Third District Congressman Dennis Moore, a Democrat who defied political gravity by consistently winning in one of the wealthiest and most Republican Congressional districts in Republican Kansas, said this week he’s ending his high-wire act and won’t seek re-election in 2010.
Almost within minutes of his announcement, the frenzied field of Republican candidates for his seat doubled.
“It is time for a new generation of leadership to step forward,” Moore, who is in his sixth term, said in a written statement announcing his departure.
Although Moore prided himself on being a Blue Dog Democrat and touted his fiscally conservative credentials, he had a solid lock on his district. He was affectionately known as D MO -- because of his ability to bring federal money to the district, about $190 million for such things as flood control, transportation and social services; and for his constituent service and rapport with residents in the 3rd District, which includes Johnson and Wyandotte counties in the Kansas City Metro area, and part of Douglas County including part of Lawrence and the University of Kansas.
Moore is a member of the House Budget Committee and the Financial Services Committee, where as chair of the Oversight and Investigations Subcommittee, he has conducted hearings on the Wall Street bailout and on reforming banking and financial regulations.
“I have always taken this responsibility very seriously,” Moore‘s statement said. “A public office is a public trust. This has been the most exciting and frustrating job I have ever had.
“Exciting because of the opportunities to do the right thing for our people, especially those who most need our support.
“Frustrating because of the strident partisanship which too often distracts Congress from squarely addressing the critical issues of our time.”
There have been some indications that Moore’s health prompted his retirement. His statement referred to the present term as tiring -- a term in which Congress has taken on issues that have proven unusually venomous, including health insurance. He cancelled town-hall meetings in his district this summer because of death threats. Global warming, economic stimulus and banking and financial reform have also stirred the political pot.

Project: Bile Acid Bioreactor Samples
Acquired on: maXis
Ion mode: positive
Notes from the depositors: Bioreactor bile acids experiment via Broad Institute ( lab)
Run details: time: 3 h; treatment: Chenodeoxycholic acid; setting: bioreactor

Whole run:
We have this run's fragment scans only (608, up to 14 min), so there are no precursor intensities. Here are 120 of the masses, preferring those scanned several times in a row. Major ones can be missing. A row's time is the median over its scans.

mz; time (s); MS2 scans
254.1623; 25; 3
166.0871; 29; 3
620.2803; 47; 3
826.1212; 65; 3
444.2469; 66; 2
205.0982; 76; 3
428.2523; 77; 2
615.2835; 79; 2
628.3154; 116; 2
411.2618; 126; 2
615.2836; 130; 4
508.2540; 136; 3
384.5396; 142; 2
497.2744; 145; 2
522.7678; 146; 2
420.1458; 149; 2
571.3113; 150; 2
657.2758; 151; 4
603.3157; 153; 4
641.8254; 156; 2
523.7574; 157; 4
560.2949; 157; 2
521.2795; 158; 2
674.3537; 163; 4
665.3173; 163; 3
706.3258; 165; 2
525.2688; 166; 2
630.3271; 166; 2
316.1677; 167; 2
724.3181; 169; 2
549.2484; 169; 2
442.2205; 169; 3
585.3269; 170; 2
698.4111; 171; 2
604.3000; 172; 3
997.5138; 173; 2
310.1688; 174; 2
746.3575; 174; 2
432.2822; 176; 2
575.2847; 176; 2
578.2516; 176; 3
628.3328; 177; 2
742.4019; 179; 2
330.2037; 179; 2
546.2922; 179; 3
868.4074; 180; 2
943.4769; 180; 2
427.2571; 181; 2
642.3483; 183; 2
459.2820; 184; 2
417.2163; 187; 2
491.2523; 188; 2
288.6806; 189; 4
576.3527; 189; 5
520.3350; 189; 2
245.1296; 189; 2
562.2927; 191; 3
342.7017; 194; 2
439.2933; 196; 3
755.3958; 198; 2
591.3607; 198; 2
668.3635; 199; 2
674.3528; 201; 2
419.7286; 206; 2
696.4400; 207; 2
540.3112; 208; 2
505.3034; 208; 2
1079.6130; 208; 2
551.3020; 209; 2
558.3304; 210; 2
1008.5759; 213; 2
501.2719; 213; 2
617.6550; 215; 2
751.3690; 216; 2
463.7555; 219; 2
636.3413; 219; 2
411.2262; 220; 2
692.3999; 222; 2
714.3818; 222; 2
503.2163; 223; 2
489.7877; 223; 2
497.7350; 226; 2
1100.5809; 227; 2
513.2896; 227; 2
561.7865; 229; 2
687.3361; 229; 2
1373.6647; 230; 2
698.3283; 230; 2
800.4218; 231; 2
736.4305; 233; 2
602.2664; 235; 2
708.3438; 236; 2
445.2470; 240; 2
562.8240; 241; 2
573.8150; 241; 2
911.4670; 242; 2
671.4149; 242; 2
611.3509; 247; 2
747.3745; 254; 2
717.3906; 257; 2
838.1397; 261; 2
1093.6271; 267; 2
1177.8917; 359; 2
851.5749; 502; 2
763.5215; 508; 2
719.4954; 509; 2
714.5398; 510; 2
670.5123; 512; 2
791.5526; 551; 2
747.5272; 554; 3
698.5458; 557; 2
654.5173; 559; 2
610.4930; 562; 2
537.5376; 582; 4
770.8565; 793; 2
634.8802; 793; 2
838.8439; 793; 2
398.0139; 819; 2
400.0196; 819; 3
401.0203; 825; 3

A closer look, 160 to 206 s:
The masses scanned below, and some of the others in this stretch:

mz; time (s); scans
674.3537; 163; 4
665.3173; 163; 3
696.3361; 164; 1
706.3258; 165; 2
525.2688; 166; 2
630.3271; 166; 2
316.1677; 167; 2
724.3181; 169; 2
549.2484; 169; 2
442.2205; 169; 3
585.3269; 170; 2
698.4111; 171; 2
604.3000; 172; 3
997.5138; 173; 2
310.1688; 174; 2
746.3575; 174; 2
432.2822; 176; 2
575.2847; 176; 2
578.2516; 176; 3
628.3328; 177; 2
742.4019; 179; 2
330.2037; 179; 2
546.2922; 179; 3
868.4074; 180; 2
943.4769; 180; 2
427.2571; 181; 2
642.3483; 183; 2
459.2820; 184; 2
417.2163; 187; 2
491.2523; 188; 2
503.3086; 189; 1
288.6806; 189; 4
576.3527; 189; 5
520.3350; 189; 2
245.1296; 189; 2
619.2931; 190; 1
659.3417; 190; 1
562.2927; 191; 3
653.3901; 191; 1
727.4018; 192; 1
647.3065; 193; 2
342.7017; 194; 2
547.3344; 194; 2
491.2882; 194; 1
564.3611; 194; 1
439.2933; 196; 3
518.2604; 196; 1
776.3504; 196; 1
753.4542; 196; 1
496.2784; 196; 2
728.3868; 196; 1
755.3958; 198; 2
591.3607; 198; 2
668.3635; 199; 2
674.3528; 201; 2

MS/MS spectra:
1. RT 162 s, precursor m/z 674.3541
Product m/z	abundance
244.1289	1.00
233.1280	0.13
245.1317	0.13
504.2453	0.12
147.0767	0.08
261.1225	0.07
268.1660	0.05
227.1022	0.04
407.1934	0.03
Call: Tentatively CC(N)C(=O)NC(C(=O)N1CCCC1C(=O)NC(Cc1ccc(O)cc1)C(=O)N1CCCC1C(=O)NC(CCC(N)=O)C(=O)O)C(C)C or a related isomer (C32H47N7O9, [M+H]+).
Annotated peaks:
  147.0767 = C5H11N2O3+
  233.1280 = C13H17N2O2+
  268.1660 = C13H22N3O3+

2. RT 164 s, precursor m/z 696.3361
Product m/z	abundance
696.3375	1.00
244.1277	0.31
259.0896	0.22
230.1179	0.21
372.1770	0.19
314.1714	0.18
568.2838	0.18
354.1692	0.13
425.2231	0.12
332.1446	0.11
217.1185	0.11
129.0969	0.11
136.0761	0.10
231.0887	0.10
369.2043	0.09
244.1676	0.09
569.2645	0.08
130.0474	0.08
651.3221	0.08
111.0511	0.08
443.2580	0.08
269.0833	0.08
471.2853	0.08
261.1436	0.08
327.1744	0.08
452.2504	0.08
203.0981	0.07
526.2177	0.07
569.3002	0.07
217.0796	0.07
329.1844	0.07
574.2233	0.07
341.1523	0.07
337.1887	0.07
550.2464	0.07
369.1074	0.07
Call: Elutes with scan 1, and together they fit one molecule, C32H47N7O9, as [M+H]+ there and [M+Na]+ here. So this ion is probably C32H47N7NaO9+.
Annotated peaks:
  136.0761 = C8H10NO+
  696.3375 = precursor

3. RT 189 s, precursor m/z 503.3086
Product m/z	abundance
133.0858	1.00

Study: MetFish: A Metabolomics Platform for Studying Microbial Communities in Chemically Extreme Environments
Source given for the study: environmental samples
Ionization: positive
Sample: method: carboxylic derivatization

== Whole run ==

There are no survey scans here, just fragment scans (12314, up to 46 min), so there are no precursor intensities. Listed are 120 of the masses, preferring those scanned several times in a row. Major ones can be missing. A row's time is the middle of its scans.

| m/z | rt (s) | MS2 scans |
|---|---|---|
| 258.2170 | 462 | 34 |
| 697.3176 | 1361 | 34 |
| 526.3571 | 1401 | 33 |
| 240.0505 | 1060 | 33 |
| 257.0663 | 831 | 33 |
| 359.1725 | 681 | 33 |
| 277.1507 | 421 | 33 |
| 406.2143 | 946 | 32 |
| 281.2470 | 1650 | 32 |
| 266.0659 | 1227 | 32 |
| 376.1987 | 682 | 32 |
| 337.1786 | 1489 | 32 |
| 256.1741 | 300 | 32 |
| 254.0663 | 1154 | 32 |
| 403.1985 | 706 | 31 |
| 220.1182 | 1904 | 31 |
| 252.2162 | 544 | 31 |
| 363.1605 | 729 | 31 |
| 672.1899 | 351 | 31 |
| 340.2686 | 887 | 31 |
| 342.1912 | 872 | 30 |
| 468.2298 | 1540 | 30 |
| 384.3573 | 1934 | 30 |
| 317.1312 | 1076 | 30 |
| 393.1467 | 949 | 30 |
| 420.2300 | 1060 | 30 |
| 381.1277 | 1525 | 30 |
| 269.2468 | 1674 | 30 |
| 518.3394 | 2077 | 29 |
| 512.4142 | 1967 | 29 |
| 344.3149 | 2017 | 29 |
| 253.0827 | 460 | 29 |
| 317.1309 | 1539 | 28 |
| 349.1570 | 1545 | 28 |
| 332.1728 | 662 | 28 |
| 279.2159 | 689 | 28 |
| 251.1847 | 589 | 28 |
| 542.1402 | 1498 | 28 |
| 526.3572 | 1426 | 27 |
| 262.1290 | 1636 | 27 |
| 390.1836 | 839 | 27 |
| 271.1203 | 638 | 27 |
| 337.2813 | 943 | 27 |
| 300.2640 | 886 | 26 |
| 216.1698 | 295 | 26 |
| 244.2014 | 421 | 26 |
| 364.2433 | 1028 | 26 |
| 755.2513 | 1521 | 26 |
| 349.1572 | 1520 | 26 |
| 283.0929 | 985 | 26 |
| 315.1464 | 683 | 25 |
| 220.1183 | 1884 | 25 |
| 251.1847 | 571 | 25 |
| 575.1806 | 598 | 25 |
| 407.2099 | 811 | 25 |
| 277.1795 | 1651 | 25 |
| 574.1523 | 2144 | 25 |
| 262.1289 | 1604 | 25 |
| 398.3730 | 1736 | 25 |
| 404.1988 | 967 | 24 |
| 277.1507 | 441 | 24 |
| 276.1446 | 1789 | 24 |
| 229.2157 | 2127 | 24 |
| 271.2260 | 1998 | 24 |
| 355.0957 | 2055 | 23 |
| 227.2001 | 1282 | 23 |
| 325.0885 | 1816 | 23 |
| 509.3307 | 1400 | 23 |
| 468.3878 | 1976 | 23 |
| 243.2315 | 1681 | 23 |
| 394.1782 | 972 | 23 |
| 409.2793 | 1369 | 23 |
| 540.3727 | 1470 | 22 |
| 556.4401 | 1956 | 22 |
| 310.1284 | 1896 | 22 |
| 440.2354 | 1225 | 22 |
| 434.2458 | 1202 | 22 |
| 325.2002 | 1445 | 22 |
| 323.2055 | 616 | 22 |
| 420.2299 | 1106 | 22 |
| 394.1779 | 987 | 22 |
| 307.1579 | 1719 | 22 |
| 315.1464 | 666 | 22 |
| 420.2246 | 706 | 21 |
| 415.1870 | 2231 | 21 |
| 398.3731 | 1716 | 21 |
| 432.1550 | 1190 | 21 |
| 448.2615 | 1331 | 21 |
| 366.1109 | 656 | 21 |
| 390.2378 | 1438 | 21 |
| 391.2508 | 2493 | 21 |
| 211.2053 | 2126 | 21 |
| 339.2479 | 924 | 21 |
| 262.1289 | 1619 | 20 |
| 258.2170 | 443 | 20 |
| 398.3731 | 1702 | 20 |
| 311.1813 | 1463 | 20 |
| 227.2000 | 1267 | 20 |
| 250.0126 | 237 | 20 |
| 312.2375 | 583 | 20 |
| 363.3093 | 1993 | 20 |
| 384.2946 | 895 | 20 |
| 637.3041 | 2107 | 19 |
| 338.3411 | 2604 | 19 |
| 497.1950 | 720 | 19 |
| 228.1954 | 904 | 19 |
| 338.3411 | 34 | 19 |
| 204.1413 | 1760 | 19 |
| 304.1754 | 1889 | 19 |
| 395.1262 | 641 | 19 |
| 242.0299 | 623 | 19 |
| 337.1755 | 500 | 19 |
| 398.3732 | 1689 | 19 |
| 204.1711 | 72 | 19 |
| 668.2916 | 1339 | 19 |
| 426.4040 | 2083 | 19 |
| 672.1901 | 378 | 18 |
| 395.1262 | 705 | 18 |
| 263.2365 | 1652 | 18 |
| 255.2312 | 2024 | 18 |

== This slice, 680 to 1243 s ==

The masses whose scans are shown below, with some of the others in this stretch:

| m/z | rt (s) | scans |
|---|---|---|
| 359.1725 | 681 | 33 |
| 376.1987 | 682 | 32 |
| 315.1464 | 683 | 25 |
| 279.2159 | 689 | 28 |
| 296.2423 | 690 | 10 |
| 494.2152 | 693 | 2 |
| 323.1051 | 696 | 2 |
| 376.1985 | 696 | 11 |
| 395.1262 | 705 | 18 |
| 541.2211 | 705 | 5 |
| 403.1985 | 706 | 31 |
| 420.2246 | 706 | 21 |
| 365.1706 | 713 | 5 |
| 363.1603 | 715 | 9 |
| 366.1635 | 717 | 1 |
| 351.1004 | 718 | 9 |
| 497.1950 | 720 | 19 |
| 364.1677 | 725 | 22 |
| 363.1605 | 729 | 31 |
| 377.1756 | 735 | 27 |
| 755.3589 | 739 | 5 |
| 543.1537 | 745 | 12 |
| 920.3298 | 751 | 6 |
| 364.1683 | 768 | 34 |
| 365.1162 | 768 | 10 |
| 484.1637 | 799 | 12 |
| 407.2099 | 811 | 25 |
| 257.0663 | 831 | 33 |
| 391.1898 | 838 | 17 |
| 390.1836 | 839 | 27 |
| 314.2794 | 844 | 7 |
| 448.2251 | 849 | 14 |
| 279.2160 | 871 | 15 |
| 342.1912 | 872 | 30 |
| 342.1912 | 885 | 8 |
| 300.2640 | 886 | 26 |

“But I have always sought to represent the moderate mainstream of the district, which I hope will also be the case with my successor,” he said -- a pointed slap at Kansas conservatives.
Kansas Republican Party chair Amanda Adkins said Moore is getting out while the getting is good
“President Obama and Nancy Pelosi’s agenda is dangerous for the country and giving Democrats in Washington unchecked powers is unsafe for America,” she said. “Voters in the 3rd District are very aware that Dennis Moore’s record of voting with Speaker Pelosi and the Democratic leadership 98 percent of the time is out of touch with their values.”
The Republicans will come up with a good candidate who is pro-growth and pro-business and focused on the needs of Kansans, Adkins said.
But flipping the district to the Republican column might be tricky.
For years, Kansas Republicans have been bitterly divided between the Rotary Club wing of the party, business oriented but moderate on social issues; and the True Believers, characterized by unusually conservative social stances mixed with strong anti-tax fervor. The wings are often locked in mortal combat over the control and soul of the Kansas party and often forget about Democrats.